Mainland Sea Caves - Winter Conditions
Follow this link for information on winter conditions at the mainland sea caves: what to wear, what to bring, how to get there, and things you should know. More »
There are current closures of areas within the Apostle Islands National Lakeshore. Click for more information and see if these closures will affect your trip. More »
Harvestable Species Plan
The enabling legislation for the Apostle Islands National Lakeshore directs park management to permit hunting, fishing, and trapping in accordance with the appropriate laws of Wisconsin and the United States. This same legislation also gives the park flexibility to "designate zones where, and establish periods when, no hunting, trapping, or fishing shall be permitted for reasons of public safety, administration, fish or wildlife management, or public use and enjoyment." This plan provides guidance specific to management of harvestable wildlife within the park. It does not address management of fish or other aquatic resources.
The Wildlife Management Plan for Harvestable Species was completed in 2007 and is currently being updated. Since the plan was completed, the status of certain wildlife species has changed, necessitating important updates, and the NPS has had an opportunity to determine the effectiveness of the previous plan. In addition, plant gathering has been added to the plan because certain plants are subject to harvest and were not included in the previous plan.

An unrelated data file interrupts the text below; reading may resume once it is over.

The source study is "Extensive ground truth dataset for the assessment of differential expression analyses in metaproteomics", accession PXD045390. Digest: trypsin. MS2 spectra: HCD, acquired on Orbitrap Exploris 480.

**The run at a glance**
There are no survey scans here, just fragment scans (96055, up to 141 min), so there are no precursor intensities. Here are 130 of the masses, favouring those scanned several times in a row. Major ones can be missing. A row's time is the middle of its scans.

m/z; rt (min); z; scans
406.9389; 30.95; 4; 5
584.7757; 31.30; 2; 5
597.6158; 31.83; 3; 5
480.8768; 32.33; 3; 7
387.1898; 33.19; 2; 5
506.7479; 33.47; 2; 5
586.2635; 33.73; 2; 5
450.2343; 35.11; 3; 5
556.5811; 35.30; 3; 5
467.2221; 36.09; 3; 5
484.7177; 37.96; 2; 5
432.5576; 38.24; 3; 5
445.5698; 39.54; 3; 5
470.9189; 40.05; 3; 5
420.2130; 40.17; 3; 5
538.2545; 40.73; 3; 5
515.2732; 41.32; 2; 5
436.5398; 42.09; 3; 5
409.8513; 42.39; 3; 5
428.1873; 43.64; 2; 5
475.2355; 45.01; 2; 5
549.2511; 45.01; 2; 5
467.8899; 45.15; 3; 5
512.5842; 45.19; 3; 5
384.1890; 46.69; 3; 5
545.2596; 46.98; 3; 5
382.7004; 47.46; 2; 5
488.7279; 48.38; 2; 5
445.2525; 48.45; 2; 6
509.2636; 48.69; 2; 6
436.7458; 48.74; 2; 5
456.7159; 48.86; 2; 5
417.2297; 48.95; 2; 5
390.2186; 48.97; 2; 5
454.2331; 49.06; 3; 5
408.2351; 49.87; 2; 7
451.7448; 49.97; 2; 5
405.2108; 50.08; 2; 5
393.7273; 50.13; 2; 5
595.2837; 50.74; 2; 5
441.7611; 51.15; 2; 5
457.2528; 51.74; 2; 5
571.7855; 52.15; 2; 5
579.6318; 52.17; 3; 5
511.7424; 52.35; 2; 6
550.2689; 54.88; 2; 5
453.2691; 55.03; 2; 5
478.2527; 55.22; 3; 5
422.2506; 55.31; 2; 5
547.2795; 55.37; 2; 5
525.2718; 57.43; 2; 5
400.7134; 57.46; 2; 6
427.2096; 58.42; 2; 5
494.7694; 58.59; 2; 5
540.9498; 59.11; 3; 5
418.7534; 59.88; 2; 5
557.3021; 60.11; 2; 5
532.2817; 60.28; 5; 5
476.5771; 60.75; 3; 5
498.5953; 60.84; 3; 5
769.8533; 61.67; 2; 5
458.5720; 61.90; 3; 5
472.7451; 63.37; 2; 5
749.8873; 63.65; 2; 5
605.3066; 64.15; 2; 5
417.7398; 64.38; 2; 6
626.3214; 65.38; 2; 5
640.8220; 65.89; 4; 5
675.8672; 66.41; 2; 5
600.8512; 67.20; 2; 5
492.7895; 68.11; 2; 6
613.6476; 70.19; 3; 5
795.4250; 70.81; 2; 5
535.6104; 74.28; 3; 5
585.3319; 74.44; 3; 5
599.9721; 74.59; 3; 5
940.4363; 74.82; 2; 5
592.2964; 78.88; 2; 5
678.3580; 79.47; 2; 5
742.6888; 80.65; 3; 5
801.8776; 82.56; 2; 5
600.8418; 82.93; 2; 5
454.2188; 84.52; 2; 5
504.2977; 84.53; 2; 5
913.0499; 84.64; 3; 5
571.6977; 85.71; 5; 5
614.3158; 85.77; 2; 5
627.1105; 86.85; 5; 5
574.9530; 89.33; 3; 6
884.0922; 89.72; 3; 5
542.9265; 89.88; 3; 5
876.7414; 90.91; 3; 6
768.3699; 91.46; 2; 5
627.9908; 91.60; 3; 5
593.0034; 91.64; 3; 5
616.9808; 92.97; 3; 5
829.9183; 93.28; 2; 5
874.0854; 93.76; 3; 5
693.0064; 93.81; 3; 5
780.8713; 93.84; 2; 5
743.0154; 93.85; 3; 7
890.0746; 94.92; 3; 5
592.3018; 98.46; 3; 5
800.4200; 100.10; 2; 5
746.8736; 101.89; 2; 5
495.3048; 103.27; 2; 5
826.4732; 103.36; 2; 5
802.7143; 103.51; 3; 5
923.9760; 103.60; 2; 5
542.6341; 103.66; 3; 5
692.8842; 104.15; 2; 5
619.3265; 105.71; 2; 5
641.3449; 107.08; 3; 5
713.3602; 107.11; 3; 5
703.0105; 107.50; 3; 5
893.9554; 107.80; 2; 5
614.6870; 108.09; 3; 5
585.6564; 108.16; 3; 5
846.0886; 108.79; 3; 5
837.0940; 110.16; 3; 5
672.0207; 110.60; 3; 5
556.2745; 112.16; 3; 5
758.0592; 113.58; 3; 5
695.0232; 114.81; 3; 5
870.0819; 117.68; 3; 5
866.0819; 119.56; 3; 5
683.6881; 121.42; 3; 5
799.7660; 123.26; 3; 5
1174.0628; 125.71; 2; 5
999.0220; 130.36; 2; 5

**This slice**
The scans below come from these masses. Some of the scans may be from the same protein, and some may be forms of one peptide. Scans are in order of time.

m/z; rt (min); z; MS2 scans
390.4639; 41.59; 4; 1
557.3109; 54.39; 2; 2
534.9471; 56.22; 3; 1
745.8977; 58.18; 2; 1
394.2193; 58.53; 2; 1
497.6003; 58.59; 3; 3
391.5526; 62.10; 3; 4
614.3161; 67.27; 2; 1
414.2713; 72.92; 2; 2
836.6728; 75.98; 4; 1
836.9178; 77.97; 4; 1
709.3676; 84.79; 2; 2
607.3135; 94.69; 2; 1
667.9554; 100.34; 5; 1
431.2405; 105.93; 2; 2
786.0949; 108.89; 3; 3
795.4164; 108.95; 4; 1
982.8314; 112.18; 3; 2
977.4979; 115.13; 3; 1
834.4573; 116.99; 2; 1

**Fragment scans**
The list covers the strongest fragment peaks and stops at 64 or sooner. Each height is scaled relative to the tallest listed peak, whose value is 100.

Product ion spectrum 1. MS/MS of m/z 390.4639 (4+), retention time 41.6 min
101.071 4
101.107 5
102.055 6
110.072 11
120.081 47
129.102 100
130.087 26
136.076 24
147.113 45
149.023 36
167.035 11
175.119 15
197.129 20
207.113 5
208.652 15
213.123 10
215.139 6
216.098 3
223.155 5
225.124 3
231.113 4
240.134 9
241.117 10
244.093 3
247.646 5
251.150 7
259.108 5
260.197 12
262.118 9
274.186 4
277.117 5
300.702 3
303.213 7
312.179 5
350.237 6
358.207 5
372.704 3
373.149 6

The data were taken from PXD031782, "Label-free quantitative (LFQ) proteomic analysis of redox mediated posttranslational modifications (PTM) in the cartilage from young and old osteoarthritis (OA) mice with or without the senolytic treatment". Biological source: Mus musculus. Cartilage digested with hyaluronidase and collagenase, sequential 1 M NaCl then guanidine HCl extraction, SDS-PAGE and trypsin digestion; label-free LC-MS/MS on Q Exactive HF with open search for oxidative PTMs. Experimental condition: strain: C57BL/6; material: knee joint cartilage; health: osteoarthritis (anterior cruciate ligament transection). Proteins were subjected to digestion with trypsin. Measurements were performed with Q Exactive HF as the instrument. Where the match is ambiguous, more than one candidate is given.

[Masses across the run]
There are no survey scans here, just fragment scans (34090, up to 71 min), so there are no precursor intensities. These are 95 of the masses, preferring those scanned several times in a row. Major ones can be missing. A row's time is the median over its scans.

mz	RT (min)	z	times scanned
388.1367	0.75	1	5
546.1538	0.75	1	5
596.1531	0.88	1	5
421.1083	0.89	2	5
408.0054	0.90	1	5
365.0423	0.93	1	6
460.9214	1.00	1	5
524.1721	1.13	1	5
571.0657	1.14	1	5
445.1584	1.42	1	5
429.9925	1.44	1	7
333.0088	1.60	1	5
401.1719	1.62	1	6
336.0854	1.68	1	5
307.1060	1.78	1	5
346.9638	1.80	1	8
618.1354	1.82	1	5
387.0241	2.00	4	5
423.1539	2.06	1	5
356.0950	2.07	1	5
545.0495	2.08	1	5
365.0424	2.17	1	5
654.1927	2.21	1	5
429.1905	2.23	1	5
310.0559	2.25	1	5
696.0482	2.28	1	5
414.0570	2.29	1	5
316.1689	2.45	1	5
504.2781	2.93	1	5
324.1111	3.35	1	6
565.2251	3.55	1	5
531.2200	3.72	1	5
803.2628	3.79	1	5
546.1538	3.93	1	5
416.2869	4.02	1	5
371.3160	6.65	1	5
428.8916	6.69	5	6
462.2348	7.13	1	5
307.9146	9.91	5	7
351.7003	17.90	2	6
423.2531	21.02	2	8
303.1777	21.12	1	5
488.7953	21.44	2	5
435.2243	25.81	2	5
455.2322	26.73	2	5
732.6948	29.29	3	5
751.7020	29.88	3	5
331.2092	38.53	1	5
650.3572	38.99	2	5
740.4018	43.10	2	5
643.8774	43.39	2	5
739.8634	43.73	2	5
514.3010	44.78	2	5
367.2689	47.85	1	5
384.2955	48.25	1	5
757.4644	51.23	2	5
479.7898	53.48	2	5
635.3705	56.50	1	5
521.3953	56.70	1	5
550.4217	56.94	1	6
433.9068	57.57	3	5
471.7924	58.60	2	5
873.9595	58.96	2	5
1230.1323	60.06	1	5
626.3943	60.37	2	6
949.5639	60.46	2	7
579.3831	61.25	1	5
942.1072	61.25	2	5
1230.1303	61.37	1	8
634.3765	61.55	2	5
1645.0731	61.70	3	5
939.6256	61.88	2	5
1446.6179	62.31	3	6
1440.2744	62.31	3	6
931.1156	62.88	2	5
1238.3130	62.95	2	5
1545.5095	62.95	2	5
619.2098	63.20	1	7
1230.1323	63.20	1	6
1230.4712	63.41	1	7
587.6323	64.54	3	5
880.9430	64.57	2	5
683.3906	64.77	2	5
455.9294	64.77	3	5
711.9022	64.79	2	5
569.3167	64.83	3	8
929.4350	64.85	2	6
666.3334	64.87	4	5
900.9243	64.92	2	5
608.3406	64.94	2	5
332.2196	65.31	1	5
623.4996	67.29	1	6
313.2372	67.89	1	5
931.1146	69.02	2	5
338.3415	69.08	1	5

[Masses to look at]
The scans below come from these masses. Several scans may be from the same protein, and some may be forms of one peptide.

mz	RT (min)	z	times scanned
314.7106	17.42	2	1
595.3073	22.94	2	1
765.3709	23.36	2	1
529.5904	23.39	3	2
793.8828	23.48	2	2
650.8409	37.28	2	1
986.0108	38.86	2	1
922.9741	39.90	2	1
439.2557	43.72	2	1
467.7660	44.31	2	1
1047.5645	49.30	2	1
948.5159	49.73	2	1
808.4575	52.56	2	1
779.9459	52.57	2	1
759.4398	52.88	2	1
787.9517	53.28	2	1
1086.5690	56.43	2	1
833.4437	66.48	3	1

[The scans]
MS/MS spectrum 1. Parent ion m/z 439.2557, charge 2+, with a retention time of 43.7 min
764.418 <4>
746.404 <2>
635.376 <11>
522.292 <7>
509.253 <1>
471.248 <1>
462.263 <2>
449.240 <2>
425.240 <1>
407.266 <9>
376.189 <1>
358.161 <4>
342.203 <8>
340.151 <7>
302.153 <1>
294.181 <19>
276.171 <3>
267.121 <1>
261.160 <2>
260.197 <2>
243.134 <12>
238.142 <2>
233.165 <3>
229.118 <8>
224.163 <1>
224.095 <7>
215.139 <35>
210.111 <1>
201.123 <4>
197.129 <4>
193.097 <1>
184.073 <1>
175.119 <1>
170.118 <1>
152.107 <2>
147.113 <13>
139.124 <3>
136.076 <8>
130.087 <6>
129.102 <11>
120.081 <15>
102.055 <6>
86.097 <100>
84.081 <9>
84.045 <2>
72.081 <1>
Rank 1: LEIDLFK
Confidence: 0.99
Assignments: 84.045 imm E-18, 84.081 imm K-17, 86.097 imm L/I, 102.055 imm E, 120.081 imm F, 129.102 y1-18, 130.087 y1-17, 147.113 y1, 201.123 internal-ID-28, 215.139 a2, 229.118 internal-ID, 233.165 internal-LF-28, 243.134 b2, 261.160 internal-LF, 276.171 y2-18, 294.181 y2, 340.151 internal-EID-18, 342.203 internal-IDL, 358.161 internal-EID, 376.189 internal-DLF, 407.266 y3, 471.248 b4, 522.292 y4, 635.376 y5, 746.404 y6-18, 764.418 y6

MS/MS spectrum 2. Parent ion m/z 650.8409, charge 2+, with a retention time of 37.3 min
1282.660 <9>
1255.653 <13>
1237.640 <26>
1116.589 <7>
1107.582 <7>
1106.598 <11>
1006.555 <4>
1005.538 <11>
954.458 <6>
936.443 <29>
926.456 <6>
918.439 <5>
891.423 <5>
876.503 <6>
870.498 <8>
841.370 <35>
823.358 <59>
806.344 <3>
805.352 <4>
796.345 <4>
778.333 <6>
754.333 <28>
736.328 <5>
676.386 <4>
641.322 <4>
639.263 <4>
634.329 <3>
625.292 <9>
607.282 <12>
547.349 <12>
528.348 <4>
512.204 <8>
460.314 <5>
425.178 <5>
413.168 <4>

The Draft Harvestable Species Plan (replaces Wildlife Management Plan) is available for public review. Comments are encouraged and will be accepted during the public review period of February 26 through March 28, 2014. Submit your comments online at: http://parkplanning.nps.gov/apis or mail to: Chief, Planning and Resource Management, Apostle Islands NL, 415 Washington Ave., Bayfield, Wisconsin 54814.
Draft Harvestable Species Plan
2007 Wildlife Management Plan for Harvestable Species
Did You Know?
Brownstone (sandstone) was shipped from quarries in the Apostle Islands at the end of the 19th century to midwestern cities like Chicago, Milwaukee, Detroit, Cleveland, Minneapolis, and St. Paul where it was used to build some of the cities' most distinctive landmarks.